Leatherback turtles are protected by various international treaties and agreements as well as national laws. They are listed in Appendix I of the Convention on International Trade in Endangered Species of Wild Flora and Fauna (CITES), which means that international trade of this species is prohibited. Leatherbacks are listed in Appendices I and II of the Convention on Migratory Species (CMS ) and are protected under the following auspices of CMS: the Memorandum of Understanding on the Conservation and Management of Marine Turtles and their Habitats of the Indian Ocean and South-East Asia (IOSEA) and the Memorandum of Understanding Concerning Conservation Measures for Marine Turtles of the Atlantic Coast of Africa. Leatherbacks are protected under Annex II of the Specially Protected Areas and Wildlife (SPAW ) Protocol of the Cartagena Convention. The U.S. is a party of the Inter-American Convention for the Protection and Conservation of Sea Turtles (IAC ), which is the only international treaty dedicated exclusively to marine turtles.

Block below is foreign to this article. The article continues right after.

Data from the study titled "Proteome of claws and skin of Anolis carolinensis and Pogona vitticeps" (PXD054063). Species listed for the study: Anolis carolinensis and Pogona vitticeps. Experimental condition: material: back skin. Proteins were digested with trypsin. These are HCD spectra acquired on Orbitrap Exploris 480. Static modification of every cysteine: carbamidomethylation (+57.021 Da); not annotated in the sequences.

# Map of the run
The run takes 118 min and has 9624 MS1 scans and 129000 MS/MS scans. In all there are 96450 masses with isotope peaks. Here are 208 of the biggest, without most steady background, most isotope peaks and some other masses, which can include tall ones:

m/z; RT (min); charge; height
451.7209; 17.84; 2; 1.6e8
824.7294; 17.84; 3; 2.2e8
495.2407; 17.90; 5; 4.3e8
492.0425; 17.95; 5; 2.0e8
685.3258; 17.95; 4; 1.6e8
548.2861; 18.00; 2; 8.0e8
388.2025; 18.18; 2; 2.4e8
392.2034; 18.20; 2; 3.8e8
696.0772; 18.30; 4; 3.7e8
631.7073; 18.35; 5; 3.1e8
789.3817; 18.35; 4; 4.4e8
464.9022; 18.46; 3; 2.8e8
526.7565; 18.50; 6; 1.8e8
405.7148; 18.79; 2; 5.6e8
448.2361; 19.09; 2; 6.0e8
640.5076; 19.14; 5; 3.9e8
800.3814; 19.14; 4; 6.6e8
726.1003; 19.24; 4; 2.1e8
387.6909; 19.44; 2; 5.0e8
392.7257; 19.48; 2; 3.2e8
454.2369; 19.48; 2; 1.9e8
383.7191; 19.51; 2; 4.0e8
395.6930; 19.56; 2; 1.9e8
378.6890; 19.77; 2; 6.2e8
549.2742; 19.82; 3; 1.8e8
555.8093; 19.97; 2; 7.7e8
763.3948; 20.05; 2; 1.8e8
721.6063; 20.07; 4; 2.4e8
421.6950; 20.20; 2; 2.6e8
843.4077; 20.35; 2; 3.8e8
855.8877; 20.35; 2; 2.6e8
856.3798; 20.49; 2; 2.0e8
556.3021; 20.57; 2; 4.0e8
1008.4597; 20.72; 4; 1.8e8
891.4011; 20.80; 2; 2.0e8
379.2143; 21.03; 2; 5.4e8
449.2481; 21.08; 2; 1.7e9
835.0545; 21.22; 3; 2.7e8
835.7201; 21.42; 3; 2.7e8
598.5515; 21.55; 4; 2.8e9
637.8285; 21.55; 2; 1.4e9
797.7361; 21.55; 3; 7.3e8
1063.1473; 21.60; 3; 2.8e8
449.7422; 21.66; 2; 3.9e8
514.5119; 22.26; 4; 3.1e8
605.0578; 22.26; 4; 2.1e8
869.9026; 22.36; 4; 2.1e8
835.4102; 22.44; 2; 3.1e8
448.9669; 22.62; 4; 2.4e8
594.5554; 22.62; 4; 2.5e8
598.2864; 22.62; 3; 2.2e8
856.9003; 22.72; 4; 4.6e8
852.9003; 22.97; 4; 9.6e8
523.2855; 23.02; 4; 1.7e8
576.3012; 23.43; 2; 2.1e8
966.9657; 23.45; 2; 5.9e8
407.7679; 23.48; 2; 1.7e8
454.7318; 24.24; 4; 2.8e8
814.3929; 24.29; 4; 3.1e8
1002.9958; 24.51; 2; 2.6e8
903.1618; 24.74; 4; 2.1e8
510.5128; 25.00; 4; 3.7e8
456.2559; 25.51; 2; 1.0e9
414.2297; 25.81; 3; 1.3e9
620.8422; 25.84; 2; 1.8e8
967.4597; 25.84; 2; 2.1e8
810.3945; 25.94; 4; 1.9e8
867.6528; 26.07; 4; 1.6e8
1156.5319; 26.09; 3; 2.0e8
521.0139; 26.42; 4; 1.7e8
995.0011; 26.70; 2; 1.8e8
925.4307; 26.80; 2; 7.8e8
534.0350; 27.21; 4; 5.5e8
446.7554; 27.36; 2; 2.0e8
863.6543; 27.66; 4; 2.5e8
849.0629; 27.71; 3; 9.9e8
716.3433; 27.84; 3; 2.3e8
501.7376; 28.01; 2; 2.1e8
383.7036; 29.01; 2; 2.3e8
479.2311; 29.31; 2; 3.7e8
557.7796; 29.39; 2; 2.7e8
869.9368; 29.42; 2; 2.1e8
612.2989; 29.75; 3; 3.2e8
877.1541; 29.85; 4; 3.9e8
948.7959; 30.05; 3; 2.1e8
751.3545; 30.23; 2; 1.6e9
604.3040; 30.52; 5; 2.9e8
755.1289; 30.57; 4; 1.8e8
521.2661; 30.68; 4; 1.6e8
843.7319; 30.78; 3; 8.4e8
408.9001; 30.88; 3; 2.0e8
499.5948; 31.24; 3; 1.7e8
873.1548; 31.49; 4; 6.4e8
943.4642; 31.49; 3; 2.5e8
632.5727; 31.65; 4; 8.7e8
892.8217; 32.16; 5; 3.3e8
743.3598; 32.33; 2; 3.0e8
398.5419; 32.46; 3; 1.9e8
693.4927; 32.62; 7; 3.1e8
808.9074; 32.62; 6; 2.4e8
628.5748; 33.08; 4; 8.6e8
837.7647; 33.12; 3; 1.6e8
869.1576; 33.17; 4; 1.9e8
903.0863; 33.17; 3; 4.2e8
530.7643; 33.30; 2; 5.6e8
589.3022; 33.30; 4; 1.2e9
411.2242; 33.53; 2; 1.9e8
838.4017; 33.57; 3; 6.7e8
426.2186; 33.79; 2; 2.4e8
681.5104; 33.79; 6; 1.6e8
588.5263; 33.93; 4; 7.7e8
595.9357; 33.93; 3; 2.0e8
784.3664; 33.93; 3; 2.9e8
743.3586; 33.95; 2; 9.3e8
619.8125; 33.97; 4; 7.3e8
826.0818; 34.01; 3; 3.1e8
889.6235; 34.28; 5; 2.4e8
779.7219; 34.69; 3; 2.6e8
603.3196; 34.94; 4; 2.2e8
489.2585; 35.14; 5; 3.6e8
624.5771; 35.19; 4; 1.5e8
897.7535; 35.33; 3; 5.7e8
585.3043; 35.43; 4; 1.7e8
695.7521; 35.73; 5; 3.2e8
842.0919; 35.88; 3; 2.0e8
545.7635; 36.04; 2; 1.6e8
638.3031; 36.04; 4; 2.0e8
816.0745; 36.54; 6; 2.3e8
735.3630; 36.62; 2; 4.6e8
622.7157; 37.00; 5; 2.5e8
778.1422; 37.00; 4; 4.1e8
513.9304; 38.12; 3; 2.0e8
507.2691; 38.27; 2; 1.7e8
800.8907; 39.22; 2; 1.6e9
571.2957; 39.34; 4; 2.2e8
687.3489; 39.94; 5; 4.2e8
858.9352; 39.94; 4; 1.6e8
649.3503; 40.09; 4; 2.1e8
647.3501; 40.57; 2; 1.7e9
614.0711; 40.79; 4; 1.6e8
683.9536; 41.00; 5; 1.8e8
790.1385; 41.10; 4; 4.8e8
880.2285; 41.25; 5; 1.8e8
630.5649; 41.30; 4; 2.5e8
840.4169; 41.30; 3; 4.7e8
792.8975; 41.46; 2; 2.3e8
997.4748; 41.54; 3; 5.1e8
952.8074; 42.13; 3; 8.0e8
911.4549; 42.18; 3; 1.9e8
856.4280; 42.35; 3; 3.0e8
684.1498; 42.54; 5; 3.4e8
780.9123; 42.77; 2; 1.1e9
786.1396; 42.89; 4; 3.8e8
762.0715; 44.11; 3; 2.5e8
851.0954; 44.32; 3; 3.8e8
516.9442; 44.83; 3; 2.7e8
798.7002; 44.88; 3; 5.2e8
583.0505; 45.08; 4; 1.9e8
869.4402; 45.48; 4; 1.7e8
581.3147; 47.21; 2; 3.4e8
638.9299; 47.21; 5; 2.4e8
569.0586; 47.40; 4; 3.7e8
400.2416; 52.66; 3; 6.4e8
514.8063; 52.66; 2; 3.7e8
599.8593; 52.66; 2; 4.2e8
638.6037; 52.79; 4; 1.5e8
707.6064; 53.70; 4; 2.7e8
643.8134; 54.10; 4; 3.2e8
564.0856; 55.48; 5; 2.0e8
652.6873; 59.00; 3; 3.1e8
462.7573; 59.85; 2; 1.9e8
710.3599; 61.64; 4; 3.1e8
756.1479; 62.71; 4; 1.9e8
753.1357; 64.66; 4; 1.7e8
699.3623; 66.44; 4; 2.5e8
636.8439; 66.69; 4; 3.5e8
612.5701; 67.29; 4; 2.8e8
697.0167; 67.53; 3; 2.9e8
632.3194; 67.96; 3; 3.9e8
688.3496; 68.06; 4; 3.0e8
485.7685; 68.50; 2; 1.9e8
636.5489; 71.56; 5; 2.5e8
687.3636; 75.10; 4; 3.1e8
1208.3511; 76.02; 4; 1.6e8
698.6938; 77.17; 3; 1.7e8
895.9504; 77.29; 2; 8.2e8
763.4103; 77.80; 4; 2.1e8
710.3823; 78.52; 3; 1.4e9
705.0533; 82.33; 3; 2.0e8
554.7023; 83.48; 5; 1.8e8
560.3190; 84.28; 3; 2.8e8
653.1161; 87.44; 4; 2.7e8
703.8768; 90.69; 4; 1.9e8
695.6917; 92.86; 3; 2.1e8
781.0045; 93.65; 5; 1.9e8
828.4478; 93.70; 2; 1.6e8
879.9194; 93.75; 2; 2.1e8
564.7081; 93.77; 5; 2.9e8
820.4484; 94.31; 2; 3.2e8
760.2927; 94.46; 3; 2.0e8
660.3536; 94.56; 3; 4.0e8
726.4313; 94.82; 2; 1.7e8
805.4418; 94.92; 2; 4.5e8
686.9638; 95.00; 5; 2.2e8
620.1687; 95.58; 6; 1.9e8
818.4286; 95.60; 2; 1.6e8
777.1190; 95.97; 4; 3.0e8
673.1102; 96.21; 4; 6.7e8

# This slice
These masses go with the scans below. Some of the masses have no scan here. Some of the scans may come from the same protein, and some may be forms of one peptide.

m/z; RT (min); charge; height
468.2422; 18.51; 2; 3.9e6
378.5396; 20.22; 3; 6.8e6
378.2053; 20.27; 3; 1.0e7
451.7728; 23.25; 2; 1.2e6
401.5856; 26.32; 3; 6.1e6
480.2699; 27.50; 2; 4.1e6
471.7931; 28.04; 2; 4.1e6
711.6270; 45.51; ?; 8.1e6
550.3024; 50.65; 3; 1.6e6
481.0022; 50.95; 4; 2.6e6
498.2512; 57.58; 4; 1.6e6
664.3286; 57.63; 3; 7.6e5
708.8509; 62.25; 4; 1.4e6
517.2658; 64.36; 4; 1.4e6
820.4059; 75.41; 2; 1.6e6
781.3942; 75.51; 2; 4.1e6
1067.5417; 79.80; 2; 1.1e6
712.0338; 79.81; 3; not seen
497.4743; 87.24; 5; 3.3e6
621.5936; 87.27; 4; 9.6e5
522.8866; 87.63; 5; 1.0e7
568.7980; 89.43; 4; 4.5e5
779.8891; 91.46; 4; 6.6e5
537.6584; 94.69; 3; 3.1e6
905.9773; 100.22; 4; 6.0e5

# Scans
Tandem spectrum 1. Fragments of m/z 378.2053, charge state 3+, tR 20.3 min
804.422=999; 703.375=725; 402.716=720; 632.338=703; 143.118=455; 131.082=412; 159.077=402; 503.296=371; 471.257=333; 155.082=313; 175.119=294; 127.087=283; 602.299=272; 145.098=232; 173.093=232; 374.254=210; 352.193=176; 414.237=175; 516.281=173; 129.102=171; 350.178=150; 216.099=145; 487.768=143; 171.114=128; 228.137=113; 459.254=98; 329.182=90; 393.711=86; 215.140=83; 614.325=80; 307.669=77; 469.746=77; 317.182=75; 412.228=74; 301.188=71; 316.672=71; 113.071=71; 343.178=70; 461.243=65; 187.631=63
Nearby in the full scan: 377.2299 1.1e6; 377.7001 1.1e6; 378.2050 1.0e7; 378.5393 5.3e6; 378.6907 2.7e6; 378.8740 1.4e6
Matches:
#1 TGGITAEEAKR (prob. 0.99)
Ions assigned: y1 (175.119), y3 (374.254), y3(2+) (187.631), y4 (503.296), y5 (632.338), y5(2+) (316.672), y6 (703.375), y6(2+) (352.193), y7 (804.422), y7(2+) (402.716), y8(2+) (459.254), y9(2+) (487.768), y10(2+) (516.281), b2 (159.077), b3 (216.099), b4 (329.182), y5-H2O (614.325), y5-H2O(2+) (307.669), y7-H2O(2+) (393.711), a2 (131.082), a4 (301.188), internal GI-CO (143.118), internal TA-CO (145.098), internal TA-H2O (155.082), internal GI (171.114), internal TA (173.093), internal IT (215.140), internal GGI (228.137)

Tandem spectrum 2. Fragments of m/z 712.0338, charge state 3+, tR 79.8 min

In the U.S., NOAA's National Marine Fisheries Service (NMFS) and the U.S. Fish and Wildlife Service (USFWS) have joint jurisdiction for leatherback turtles, with NMFS having the lead in the marine environment and USFWS having the lead on the nesting beaches. Both federal agencies, and a number of state agencies, have promulgated regulations to eliminate or reduce threats to sea turtles. In the Atlantic and Gulf of Mexico, NMFS has required measures (e.g., gear modifications, changes to fishing practices, and time/area closures) to reduce sea turtle bycatch in pelagic longline, mid-Atlantic gillnet, Chesapeake Bay pound net, and southeast shrimp and flounder trawl fisheries.